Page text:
The girl, however, died within the fortnight, persisting to the last that she had been bitten by a vampire, though she would not suffer the wound to be examined. After her death the doctor took off the bandages from her neck and discovered a small wound which had the appearance of having been made by a harness-maker’s awl, and poisoned. The doctor then learned that one of the poor girl’s rejected suitors was a harness-maker in an adjacent village, and he did not doubt that it was he who stabbed the hapless bride. He gave information to the authorities, but the young man, hearing that he was to be arrested, fled into the mountains and committed suicide by plunging into a cataract. Nothing like an incredulous doctor for converting a spirit into flesh and blood. [from Tuesday, November 27, 1855, Weekly Union, Manchester, New Hampshire, page 1]
How Ghosts Are Made. (1863)
As the ghost manifestations at the theatres are attracting a considerable share of attention just ow, the following description from the American Journal of Photography for August, will be interesting to our readers:
On the raising of the curtain for the ghost scene, the lights of the theatre were mostly extinguished, the foot-lights entirely, while the stage was dimly lighted from above and at the sides. A murderer starts up out of a troubled dream full of ugly, fearful sights, rends the passions to tatters, a la Bowery, when ghost No. 1 appears. This ghost is simply a skeleton which the murderer takes to be Death claiming him for a victim, and of course the murderer begs to be excused, &c. Death disappears, and shortly the ghost of a lady deceased in a previous act of the play, fully arrayed in crinoline and jewels, comes on the scene. This ghost No.2 talks, of course, in the manner of ghosts. Ghost No. 3 takes the place of Ghost No. 2, in the form of the old minister who had been lately murdered, and displayed his gaping wounds. Finally the three ghosts appear at the same time, the climax is reached, and the curtain falls on the harrowing scene. The ladies of the audience are all in terror, the gentlemen raise a loud encore, but the curtain refuses to move.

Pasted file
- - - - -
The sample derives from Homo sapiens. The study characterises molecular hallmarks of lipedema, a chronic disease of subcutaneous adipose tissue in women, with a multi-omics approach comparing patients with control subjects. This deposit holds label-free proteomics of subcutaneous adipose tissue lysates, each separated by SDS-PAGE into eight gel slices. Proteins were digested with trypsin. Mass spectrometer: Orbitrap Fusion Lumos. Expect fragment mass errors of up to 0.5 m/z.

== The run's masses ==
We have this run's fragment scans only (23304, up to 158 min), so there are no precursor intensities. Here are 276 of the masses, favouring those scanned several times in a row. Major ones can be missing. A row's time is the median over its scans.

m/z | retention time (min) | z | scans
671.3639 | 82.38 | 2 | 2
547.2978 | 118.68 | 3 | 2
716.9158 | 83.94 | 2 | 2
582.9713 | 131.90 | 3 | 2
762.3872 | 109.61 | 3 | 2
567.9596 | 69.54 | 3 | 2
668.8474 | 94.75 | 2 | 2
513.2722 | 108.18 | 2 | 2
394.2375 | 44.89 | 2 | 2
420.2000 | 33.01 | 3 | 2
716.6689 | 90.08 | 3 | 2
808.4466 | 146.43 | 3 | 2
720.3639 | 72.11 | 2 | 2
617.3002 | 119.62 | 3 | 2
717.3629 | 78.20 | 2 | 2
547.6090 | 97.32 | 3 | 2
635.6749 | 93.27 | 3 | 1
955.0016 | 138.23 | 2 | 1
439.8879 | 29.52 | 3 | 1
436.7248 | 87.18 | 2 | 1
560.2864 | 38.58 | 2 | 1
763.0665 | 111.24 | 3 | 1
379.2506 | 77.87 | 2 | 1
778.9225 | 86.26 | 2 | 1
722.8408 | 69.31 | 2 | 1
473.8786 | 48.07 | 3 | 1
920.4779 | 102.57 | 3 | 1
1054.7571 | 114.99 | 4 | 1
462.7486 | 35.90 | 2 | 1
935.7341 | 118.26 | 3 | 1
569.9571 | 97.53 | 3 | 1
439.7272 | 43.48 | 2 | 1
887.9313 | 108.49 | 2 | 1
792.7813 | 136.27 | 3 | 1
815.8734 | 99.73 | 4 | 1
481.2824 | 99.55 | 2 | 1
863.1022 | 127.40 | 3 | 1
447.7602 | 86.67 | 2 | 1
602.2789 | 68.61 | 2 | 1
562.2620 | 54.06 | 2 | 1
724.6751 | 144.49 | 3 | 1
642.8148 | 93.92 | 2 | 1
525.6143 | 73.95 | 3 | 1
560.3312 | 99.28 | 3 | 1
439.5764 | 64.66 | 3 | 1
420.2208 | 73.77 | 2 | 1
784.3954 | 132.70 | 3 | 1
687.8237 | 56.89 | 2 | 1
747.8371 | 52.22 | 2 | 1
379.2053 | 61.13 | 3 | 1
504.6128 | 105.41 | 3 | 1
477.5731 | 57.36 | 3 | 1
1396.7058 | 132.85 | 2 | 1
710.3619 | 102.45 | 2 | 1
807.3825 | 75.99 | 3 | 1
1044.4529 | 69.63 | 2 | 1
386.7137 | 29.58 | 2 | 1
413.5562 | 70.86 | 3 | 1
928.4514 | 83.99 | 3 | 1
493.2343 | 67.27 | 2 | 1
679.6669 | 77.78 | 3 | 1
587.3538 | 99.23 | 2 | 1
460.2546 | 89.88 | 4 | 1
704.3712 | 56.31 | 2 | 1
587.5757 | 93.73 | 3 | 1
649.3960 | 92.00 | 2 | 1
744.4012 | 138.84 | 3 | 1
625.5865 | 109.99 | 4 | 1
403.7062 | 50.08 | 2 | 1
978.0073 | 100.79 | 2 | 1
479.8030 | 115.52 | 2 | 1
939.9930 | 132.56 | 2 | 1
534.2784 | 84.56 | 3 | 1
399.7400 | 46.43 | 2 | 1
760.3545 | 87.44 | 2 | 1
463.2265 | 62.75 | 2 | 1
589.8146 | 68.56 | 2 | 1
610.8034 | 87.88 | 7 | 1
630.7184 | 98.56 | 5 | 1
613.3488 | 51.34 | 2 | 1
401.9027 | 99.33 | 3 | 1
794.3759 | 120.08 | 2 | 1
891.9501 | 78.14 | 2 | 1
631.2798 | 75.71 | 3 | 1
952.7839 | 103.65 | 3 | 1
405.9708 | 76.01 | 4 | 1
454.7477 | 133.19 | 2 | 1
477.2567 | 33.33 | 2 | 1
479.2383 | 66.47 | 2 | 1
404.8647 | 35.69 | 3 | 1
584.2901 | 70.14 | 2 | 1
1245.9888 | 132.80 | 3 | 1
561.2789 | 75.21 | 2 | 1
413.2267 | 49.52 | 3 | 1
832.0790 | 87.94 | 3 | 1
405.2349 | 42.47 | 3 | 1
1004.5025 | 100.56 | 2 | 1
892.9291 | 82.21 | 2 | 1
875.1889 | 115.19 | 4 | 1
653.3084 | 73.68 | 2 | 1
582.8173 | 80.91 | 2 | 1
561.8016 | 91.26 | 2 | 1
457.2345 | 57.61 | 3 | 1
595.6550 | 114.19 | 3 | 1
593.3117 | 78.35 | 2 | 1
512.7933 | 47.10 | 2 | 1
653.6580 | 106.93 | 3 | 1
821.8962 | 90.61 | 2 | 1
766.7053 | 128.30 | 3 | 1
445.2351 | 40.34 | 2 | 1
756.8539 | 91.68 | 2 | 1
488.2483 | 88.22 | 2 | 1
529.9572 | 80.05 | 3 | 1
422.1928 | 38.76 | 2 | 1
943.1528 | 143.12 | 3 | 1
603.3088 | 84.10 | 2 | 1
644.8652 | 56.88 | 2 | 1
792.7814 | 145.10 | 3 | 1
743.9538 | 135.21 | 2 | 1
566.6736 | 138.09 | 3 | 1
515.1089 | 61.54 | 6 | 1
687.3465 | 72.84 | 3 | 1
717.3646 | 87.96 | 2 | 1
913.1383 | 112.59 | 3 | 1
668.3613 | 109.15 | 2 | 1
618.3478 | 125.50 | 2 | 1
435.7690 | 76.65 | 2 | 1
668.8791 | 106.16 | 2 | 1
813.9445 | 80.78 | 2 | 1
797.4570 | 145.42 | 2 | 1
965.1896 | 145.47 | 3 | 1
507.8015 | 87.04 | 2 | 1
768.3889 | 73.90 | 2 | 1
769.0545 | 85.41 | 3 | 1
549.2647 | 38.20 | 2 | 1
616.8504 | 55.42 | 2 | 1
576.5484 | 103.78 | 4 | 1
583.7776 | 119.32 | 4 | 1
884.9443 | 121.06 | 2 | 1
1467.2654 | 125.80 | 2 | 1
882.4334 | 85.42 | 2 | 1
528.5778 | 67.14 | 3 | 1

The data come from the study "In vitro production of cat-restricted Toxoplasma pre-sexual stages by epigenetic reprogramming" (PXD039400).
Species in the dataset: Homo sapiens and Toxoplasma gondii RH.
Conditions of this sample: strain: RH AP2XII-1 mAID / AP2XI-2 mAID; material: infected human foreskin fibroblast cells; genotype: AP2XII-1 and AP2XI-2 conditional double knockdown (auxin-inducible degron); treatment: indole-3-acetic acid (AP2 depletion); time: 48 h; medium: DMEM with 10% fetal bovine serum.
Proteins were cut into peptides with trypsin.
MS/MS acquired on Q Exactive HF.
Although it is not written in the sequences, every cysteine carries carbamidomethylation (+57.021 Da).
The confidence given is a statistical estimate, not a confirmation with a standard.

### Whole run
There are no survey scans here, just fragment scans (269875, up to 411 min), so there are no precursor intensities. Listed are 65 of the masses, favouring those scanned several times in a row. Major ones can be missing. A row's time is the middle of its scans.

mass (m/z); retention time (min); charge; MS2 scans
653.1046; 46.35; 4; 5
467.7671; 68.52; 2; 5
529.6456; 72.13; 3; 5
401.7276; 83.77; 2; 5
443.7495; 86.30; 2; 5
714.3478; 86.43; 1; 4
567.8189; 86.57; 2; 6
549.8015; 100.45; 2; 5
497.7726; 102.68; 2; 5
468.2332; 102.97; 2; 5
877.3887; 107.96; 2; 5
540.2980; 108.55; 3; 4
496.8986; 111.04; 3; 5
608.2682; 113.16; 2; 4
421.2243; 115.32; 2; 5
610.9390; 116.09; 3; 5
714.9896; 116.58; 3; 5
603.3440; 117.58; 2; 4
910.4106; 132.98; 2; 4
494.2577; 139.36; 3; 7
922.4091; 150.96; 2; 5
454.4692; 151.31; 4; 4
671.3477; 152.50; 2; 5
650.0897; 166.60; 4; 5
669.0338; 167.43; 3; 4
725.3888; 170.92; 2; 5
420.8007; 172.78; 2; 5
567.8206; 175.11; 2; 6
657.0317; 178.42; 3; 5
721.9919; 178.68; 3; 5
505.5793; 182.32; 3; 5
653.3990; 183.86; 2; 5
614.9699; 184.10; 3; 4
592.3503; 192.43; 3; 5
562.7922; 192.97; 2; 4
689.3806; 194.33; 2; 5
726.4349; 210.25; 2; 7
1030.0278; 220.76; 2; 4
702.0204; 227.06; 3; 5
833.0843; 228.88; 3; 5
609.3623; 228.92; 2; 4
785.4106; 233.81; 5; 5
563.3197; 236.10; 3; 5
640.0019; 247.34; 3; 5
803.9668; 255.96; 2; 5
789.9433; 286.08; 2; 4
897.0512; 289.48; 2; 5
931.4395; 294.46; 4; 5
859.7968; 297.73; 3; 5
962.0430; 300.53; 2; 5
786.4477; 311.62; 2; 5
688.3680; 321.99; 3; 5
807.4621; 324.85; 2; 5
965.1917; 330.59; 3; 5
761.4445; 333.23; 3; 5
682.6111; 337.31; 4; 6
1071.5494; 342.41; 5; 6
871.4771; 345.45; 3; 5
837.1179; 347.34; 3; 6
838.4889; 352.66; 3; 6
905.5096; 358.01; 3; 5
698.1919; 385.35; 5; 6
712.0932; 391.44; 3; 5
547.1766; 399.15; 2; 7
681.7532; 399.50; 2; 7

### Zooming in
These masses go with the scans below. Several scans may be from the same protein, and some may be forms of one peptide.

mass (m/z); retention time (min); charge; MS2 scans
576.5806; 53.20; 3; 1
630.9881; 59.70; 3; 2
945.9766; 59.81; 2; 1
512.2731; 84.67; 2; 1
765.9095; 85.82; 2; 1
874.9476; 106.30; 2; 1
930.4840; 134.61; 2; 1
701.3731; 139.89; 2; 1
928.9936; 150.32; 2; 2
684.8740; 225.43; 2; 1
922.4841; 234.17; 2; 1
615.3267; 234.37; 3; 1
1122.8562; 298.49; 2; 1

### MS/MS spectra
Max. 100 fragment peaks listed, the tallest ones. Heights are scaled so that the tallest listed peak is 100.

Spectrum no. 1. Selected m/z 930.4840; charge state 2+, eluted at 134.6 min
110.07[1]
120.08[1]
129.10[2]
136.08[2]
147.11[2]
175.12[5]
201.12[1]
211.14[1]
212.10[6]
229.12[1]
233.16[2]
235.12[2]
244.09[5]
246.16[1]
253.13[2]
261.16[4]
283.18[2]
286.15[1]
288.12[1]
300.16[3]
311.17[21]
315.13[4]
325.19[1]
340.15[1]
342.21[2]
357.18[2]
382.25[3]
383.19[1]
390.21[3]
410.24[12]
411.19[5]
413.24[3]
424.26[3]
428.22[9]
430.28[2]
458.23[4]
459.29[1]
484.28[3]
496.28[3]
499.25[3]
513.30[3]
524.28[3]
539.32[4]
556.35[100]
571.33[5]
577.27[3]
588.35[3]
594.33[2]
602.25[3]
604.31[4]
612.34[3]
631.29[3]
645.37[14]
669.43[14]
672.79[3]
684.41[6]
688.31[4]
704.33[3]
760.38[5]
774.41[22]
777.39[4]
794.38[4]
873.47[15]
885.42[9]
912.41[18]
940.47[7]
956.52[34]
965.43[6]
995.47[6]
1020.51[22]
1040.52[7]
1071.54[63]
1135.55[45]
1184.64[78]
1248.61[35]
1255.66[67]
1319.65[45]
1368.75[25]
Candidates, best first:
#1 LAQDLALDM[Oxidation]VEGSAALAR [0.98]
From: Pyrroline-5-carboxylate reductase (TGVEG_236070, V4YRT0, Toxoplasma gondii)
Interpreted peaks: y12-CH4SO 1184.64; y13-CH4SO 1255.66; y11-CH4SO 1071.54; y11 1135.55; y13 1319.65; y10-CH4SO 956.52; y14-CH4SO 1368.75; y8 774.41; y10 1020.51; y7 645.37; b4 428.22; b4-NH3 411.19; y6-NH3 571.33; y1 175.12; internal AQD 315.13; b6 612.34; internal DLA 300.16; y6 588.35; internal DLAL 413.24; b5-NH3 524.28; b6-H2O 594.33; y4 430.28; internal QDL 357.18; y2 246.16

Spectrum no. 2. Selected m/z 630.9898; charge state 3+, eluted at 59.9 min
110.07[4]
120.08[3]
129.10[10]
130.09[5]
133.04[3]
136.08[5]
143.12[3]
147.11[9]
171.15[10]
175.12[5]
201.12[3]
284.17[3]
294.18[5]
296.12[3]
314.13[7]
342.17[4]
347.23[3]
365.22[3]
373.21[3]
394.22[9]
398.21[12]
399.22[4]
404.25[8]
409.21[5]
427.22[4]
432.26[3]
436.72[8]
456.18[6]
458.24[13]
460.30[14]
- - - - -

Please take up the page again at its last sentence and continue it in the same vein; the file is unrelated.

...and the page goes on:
We proceed to give a more accurate description. The ghosts are of the normal size of humanity, and their position on the stage is definitely seen. In size, form, color, and action, they are nearly like mortals. That that are not human is, however, evident from the fact that they appear and disappear without moving from the spot where they stand. Moreover, their bodies are impalpable, and sometimes objects behind them are seen through them; the murderer attacks them with his “trusty steel,” cleaving them from head to heel without disturbing them i the least. Our magic lantern and concave mirror theories melted away before the facts we saw. The absence of a screen, the life size brilliantly illuminated, the natural movements of the lips, eyes and hands, were quite inconsistent with such explanations.
We went away the first night quite mystified; here were things which had not been dreamed of in our philosophy. We began to feel a sympathy with those who said they smelt sulfur and believed they had seen a genuine ghost. Spirit-rappings and table-tippings are only an awkward and distant approximation to the genuine ghost phenomena.